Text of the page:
I could have done without the broccolini, and did except for one piece, but everything else with my Port Porterhouse met with my appreciation. When I struggled with the dinner knife, Gott brought me a steak knife. At an inch thick, it's tough going cutting into bites.
"Pork Porterhouse" is the new pork belly. It's becoming very popular. I've always loved pork chops, so this doesn't surprise me. It was served with a Washington Granny Smith apple-onion confit, blue cheese apple au gratin, and stone ground mustard demi. It was perfect. There could have been more of the demi. Demi-glace is a rich, deeply flavorful sauce served with meat. The addition of the stone ground mustard gave an excellent tang to the pork.
If we had been at home we would have been arm wrestling over the pork bone. There was still nice pieces of pink pork along the bone. Peg took it home to add to her broth collection . . . yeah . . . right.
I love carrot cake, but didn't order it. Recipes for carrot cake reach back to 1827. It became popular in Great Britain during World War II, possibly because of canned carrots from the United States. Supposedly a business man hired master bakers to come up with ways to use the canned carrots. Has anyone ever tried baking carrot pie? I would think it would be something like pumpkin pie. Carrot Cake became popular in the U.S. during the 1960s and 1970s. In 2005 the Food Network listed carrot cake as one of the top five fad foods of the 1970s.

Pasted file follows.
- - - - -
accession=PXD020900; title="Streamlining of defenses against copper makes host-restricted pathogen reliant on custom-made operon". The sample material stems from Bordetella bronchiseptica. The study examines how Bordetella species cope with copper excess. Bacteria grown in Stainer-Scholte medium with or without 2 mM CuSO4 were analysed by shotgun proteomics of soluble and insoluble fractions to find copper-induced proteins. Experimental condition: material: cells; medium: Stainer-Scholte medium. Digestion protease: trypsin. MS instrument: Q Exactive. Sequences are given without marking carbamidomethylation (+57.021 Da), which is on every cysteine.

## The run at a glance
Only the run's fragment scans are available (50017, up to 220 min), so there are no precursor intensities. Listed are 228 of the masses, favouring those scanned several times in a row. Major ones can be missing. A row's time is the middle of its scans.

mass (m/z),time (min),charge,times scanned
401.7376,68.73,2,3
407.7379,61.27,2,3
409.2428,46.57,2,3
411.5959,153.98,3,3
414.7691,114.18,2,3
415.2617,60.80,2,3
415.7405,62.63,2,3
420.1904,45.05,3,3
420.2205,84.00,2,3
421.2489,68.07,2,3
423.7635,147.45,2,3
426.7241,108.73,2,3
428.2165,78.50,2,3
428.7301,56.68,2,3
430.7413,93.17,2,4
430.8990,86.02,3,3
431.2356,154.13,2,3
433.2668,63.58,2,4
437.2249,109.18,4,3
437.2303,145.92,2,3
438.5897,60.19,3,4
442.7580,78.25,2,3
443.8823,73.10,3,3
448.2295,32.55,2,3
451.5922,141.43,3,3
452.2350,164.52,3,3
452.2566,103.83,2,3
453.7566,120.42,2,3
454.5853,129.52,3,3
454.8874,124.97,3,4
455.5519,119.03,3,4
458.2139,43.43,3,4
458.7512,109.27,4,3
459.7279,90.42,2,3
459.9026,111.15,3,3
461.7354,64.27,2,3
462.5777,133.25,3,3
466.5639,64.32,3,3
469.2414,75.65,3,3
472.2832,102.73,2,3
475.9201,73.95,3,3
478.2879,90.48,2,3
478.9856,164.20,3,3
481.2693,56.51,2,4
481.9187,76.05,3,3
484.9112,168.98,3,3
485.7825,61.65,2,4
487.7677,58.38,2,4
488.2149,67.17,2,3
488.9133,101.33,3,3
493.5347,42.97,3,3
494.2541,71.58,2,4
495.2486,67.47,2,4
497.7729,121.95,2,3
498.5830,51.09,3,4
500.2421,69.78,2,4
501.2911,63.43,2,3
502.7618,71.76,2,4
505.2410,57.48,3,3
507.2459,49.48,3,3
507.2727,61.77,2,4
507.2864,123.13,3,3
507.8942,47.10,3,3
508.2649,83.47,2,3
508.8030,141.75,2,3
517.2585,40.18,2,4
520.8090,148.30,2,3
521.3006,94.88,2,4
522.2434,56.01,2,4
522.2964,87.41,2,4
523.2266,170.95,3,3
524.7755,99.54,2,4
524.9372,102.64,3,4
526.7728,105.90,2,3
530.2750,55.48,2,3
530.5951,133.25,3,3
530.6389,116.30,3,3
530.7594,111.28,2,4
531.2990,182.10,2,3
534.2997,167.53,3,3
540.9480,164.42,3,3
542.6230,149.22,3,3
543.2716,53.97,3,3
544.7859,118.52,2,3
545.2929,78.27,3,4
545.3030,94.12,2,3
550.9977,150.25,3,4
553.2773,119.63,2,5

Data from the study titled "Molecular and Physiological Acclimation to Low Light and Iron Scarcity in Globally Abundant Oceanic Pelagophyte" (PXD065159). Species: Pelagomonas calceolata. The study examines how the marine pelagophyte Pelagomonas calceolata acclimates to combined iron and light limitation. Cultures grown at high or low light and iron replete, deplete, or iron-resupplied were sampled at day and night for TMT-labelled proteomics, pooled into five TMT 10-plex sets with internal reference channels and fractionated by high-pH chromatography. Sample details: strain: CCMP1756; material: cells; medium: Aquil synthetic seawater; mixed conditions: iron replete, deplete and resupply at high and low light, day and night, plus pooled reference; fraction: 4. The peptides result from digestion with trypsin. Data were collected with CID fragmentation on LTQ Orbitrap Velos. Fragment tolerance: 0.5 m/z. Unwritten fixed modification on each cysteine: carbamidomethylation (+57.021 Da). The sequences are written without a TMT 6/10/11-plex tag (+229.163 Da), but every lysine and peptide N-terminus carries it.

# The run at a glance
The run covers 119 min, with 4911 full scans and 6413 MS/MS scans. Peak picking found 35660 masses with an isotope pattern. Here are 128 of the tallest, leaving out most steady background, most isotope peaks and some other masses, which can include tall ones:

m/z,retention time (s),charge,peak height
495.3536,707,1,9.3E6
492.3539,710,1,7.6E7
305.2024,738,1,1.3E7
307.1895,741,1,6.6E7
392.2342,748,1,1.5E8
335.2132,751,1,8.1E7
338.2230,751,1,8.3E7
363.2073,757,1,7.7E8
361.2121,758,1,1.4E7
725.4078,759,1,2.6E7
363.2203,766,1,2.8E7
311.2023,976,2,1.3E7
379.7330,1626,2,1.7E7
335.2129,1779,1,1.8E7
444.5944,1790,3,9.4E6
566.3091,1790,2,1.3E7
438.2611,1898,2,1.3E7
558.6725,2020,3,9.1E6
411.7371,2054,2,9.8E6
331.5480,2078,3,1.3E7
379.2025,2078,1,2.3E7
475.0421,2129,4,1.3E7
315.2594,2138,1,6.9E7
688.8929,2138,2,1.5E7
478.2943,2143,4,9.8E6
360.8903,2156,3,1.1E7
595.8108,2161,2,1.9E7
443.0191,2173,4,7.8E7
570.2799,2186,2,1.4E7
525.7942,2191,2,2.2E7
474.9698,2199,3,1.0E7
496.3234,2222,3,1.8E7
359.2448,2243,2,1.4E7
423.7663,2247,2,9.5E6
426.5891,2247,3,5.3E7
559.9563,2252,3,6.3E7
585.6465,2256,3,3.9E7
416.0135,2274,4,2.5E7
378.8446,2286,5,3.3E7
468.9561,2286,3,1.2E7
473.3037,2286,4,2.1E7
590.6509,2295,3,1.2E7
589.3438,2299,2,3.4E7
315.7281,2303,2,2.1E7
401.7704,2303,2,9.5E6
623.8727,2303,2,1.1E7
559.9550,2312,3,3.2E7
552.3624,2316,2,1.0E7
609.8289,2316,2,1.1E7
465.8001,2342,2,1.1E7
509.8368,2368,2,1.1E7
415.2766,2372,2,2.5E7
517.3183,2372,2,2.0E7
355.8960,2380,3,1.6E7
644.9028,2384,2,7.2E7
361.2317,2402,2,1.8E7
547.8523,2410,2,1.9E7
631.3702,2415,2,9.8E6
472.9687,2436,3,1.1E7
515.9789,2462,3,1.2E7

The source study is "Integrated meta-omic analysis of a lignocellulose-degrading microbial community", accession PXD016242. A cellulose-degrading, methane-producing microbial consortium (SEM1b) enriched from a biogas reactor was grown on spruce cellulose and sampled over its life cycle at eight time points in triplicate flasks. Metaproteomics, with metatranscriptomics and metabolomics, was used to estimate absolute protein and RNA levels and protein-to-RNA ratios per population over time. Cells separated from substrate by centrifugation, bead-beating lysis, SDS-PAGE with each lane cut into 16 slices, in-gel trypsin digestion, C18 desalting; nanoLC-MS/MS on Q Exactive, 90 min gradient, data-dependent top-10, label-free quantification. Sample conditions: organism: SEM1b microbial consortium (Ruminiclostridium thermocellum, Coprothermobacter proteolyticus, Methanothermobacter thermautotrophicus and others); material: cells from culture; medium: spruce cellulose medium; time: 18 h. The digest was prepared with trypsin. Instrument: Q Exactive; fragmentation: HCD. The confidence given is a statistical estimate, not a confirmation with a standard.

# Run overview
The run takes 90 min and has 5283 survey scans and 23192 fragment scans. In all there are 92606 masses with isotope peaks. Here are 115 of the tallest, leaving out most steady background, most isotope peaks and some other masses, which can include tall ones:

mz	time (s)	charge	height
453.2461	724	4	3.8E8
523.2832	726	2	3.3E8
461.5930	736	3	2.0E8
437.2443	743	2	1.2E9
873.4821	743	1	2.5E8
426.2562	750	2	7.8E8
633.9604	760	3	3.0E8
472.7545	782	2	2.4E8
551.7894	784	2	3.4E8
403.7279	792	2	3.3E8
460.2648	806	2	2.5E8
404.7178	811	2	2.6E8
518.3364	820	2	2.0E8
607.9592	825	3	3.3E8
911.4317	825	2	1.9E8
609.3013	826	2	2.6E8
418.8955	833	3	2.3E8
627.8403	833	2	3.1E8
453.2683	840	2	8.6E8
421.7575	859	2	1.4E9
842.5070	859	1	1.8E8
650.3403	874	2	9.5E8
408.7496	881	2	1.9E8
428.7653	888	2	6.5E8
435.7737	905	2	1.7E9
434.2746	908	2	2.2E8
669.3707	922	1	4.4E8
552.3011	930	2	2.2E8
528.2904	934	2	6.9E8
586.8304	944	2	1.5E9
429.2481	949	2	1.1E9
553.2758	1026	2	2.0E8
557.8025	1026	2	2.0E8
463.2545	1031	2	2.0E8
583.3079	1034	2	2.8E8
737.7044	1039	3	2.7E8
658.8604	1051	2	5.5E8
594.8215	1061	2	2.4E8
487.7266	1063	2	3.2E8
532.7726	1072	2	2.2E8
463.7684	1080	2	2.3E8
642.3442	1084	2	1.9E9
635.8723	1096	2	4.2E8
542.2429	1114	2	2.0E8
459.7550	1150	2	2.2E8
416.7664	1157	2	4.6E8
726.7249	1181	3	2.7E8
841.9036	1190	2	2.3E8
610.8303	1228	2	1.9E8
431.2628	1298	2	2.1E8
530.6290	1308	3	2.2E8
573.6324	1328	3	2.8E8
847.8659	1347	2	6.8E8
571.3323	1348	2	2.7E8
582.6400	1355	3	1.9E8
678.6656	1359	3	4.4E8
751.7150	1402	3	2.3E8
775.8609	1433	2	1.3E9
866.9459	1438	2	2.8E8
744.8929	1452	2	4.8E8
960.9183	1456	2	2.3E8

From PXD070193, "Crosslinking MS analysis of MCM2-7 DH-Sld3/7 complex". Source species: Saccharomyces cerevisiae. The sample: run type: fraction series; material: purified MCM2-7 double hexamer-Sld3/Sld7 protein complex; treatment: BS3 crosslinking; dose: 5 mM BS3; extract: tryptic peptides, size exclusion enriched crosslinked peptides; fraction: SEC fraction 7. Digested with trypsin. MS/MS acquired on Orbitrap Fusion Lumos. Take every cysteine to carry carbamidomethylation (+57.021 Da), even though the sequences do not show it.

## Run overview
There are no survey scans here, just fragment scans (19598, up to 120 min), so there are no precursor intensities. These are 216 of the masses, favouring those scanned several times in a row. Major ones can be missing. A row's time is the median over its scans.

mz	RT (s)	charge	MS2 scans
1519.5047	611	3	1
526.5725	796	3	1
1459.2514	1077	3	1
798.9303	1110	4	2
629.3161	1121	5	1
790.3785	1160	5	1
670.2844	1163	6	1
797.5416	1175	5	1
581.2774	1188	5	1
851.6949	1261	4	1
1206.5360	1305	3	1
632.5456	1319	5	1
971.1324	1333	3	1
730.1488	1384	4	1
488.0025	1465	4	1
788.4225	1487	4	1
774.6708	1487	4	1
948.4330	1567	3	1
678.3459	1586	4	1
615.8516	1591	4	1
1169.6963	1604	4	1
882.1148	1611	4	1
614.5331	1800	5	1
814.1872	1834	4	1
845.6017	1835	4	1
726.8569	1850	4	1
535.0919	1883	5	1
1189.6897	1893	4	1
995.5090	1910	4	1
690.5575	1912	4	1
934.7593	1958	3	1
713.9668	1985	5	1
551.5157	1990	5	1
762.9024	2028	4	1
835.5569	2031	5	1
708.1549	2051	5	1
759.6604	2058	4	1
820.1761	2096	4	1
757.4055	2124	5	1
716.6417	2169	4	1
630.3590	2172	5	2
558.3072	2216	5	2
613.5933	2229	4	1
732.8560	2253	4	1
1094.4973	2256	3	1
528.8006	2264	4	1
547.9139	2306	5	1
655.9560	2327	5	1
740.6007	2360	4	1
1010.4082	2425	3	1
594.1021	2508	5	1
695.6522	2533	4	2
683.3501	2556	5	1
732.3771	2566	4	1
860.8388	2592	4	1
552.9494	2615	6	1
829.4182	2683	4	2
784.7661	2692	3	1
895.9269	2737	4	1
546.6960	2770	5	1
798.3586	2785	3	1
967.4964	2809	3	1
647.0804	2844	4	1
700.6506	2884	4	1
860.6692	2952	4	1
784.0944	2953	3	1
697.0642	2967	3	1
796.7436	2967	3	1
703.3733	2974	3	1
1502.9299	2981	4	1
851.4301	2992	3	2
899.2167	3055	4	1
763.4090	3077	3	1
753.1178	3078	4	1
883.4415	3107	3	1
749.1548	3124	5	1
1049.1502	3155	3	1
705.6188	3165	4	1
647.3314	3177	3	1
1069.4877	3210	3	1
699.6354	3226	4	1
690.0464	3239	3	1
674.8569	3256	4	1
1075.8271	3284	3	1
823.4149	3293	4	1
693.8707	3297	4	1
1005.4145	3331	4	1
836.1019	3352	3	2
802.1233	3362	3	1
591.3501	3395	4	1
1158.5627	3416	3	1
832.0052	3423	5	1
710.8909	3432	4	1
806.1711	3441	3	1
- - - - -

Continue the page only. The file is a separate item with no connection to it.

I like carrot cake with grated carrot. They soften in cooking. I've always loved the cream cheese frosting. Peg has always hated it, so why did she choose it on Wednesday evening? With coconut and raisins perhaps it was not as sweet as the other offerings. Actually, at first we were going to order the poppy seed cake and share, but they were all out.
Most of the carrot cake came home with us. If Peg doesn't finish it off, I'll cram it into a large glass and add milk (one of my favorite ways to eat cake, but looks rather low-brow at restaurants).
I ordered the pumpkin layered cheesecake. I would order this again. Pumpkin works well with many different variations of cheesecake. I guess I just like pumpkin. I like pumpkin spiced coffee. Every time I visit Safeway I walk by their dessert display. If they have a slice of pumpkin pie, I'll buy one or two. Somehow they never make it home.
Shenanigans used to have Dessert Shots (or something like that), which were tall shot glasses filled with different concoctions. They are down to only two now. My favorite was always the key lime pie. Years ago, the dessert shots were priced at a dollar or so, but now they are around three. I liked them because you could sample . . . or order several and pass them back and forth. I wish they would bring them back.
All of the restaurants along Ruston Way have interesting marine views of the Tacoma waterfront and Puget Sound. There are only two restaurants that I would have to have someone twist my arm to dine there. Shenanigans is not one of them. I'm always happy to dine there for both the view and the food.